The trip participants were absolute an absolute pleasure to lead around Berlin. Punctual, organised, enthusiastic and at all times respectful – even waiters commented on their politeness and overall comportment.  They soaked up all the experiences offered to them, asked pertinent questions and were cautiously adventurous. Harvi and I thoroughly enjoyed our time with them – they were a delight, keenly trying out new foods and Berlin specialities.  Have any of you tried Currywurst, a Spezi, Kaiserschmarren, Gulasch mit Knödel und Rotkraut, a proper Turkish Döner or a KiBa? Go on. I dare you.

 

Heather Lorch

Teacher of German

Wyke opens the door to Oxbridge

By | Accounting, Biology, Chemistry, Course News, Economics, English, French, Geography, German, Government & Politics, History, Law, Mathematics, Music, News, Physchology, Physics, Religious Studies, Sociology, Spanish

Wyke Sixth Form College is a leading institution for supporting students across the region to access Oxford and Cambridge, the often cited ‘top two universities in the world.’

Each year, Wyke provides a valuable stepping stone for those wishing to secure places at these prestigious universities. In 2018, we celebrated a record number of students in doing so, with 9 students going on to study a wide variety of courses from Law to Biomedical Science.

The successful students came from state schools all across Hull, East Riding and North Lincolnshire from a variety of socio-economic backgrounds.

One of these students, Bridget Allenby of Cottingham High School said; “I am happy and over the moon right now. To be lucky enough to secure one of the 40 places available on the course is a huge achievement. Coming to Wyke has been a great step for me to take for my future.”

This exceptional outcome is a combined result of fantastic students working with excellent A Level specialist teacher’s in an outstanding college. We also have a dedicated Flyers Programme to help support students aspiring to Oxbridge and Russell Group universities.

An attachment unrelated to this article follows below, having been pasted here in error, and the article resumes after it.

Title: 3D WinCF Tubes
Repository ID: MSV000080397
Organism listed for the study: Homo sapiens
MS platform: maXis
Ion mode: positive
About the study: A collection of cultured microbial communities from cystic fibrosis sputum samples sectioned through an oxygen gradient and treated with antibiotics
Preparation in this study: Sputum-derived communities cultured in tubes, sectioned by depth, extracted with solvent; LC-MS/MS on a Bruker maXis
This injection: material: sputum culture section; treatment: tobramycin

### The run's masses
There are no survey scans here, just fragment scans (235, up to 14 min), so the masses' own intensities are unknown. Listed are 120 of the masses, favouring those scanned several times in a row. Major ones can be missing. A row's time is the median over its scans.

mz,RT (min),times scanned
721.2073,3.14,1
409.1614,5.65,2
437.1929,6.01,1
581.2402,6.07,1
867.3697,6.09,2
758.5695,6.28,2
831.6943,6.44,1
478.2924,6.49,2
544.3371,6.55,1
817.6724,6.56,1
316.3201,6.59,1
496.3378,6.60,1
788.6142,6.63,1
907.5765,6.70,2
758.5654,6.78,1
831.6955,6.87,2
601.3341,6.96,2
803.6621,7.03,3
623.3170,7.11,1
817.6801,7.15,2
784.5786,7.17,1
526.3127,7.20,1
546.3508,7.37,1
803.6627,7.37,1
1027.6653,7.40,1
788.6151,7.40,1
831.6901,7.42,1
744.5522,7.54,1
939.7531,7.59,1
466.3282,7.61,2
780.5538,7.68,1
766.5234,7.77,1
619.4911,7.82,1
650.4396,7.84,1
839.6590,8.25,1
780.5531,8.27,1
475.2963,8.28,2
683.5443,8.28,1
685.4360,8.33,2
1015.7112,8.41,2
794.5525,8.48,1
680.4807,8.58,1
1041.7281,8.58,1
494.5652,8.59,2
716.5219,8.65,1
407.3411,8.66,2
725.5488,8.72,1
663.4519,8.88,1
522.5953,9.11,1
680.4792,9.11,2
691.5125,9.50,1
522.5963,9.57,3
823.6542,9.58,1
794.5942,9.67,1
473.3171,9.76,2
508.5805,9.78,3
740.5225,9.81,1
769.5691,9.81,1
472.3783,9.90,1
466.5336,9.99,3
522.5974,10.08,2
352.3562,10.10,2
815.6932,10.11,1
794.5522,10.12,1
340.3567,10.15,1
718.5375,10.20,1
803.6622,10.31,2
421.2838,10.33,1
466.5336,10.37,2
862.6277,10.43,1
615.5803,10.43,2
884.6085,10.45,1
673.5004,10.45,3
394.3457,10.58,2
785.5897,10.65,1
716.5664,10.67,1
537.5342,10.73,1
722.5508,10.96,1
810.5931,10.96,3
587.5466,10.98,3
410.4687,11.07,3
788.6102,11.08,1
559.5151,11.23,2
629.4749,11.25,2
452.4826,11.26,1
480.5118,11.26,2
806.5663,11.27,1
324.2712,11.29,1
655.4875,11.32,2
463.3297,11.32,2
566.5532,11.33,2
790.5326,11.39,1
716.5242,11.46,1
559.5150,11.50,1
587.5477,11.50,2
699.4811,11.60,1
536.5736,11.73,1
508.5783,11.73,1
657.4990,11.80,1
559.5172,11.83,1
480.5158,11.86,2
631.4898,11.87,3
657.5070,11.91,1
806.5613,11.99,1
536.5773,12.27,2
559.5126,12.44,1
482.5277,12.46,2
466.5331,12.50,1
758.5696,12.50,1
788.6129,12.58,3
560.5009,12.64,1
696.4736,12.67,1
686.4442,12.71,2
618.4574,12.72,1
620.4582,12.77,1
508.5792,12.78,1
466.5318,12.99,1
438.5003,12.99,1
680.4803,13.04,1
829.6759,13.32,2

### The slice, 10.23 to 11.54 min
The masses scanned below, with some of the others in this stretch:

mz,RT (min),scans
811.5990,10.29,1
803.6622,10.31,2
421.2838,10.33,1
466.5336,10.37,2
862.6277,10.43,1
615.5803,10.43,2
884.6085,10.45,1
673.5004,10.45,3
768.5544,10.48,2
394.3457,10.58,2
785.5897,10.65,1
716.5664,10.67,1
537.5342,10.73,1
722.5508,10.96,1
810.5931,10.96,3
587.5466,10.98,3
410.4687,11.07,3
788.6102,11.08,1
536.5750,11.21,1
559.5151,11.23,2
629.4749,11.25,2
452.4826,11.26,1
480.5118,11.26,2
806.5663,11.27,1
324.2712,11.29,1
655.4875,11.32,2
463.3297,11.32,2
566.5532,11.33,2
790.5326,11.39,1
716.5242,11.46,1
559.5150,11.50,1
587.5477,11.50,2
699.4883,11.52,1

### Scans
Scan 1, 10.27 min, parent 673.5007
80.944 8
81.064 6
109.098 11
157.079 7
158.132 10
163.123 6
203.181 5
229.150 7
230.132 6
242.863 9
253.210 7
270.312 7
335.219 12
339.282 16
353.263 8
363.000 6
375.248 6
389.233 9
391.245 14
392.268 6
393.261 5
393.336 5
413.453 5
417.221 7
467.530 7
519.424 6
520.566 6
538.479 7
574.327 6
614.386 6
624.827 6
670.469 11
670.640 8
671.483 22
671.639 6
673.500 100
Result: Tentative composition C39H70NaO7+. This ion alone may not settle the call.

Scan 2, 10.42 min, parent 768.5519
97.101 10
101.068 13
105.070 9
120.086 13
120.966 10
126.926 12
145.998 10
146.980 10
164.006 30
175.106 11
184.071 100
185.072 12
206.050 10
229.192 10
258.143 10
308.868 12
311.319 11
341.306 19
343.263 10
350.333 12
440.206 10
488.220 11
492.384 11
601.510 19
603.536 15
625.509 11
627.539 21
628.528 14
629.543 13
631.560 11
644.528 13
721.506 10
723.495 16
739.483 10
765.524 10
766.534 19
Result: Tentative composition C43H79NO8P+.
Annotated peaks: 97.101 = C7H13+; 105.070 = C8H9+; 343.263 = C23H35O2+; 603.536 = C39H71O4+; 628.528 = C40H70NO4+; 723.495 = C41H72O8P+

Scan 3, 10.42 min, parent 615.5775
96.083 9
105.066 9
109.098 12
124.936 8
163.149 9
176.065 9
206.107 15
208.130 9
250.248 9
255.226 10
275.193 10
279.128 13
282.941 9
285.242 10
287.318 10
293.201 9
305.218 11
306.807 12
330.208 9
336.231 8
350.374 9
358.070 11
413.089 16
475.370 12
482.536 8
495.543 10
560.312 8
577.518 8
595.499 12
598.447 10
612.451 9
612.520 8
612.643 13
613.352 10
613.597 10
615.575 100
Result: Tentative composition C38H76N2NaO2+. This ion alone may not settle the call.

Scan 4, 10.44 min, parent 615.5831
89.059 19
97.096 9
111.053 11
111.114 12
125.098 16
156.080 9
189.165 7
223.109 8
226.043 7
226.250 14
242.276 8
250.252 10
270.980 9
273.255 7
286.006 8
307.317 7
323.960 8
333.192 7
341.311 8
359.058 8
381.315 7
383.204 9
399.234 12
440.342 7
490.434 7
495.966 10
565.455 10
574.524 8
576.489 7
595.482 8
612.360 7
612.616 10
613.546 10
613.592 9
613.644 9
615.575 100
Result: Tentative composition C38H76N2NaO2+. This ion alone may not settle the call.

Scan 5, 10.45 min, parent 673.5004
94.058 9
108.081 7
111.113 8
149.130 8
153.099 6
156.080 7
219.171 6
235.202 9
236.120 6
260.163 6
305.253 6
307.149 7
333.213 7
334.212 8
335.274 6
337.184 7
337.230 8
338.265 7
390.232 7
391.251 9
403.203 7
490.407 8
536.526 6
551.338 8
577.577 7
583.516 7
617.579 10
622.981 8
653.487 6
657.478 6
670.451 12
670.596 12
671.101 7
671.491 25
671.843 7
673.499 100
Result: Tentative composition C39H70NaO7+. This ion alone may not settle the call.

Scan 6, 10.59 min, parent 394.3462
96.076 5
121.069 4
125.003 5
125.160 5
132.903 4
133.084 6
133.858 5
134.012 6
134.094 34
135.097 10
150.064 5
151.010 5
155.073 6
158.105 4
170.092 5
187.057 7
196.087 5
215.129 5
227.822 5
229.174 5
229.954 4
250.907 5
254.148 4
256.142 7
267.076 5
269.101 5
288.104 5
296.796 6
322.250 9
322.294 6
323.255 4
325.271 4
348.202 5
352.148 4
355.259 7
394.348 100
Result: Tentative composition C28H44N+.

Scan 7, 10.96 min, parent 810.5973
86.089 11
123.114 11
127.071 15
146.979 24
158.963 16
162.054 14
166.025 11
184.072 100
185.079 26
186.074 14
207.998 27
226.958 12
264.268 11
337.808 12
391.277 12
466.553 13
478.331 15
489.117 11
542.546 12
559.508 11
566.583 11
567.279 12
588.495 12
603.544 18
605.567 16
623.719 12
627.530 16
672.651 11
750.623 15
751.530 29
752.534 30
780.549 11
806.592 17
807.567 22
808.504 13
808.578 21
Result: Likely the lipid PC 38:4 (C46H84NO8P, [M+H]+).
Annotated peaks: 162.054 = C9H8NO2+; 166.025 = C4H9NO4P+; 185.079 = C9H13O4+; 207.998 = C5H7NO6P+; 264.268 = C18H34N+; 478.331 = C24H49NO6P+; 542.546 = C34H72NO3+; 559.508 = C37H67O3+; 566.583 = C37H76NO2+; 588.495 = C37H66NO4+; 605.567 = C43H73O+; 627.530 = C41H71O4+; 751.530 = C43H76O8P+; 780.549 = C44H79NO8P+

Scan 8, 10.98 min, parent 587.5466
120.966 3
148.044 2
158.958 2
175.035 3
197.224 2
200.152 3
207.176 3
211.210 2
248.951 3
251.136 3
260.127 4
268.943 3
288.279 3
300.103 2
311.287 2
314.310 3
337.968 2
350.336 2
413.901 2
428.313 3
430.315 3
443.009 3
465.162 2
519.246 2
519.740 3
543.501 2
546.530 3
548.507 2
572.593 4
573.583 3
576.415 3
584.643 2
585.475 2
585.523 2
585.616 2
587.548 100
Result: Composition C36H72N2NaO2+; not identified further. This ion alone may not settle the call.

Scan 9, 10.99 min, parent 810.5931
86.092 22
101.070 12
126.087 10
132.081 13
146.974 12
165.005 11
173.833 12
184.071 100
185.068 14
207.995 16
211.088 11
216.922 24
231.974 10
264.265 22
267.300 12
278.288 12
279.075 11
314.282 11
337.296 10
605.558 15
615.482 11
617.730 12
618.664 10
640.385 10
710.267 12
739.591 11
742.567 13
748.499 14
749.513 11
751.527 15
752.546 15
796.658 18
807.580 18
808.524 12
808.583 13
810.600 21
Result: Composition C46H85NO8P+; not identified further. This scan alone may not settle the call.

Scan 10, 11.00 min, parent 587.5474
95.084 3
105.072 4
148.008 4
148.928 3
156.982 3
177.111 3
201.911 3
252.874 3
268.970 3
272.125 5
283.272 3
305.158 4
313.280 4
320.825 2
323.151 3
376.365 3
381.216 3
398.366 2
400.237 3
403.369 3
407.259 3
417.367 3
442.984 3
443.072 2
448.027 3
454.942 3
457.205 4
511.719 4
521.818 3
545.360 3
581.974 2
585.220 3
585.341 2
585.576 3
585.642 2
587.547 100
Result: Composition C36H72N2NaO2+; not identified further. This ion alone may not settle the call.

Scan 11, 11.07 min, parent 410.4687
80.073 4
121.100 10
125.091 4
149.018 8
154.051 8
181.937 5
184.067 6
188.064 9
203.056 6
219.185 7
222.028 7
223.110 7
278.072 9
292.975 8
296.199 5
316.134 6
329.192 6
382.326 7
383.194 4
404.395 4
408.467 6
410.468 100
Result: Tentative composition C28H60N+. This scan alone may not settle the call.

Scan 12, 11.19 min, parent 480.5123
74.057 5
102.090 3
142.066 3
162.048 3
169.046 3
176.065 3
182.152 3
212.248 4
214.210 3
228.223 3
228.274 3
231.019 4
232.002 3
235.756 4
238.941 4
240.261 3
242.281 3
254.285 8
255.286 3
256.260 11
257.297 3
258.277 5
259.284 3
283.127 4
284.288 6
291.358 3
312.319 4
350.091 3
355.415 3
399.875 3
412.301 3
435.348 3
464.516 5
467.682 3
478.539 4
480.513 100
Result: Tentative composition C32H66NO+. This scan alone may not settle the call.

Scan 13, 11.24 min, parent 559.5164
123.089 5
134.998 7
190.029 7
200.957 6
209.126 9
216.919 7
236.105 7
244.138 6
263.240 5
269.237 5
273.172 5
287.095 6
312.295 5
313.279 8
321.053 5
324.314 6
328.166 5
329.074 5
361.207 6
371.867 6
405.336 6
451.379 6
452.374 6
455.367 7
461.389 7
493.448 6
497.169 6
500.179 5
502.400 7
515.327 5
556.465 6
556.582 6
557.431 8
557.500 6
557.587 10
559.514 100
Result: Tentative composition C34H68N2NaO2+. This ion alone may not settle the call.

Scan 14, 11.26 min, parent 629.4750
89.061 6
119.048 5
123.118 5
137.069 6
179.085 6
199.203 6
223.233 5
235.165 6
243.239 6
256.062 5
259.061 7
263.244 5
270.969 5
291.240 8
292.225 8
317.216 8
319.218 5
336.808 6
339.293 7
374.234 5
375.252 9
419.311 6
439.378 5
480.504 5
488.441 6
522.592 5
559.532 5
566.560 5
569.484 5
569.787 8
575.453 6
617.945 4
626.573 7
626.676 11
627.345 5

In the current environment, were top universities tend to favour students from private schools and particular parts of the UK, this is demonstration that Wyke, an inclusive sixth form provider is going above and beyond in supporting all students in achieving their potential.

Transformers: The Last Knight

King of the Screen

By | Community, Drama & Theatre, English, Film Studies, History, Media, News, On Campus, Performing Arts

If you’ve recently streamed the latest Transformers movie you may have spotted a former Wyke student in the cast.

Liam Garrigan plays the role of the legendary King Arthur in a scene narrated by Anthony Hopkins in the latest instalment of the global sci-fi franchise “Transformers: The Last Knight”. After studying A level Theatre Studies, History and English Literature at Wyke, Liam attended the Guildhall School of Music and Drama. Soon after graduating from drama school Liam became a household name, playing the role of Nic Yorke in the BBC TV drama Holtby City. Since then he has appeared in a number of film, television and theatre productions in both the UK and USA.

In between his busy schedule, Liam finds the time to return to Wyke to offer advance to our current performing arts students. Drama teacher Andy Feetom says that having regular input from working actors is invaluable. “Alongside Liam, we have also had talks from other successful former Wyke students, such as Rob Aramayo (Harley and the Davidsons, Game of Thrones) and Marc Pickering (Sleep Hollow, Boardwalk Empire). The students really appreciate the opportunity to question former students who had been there and done it.”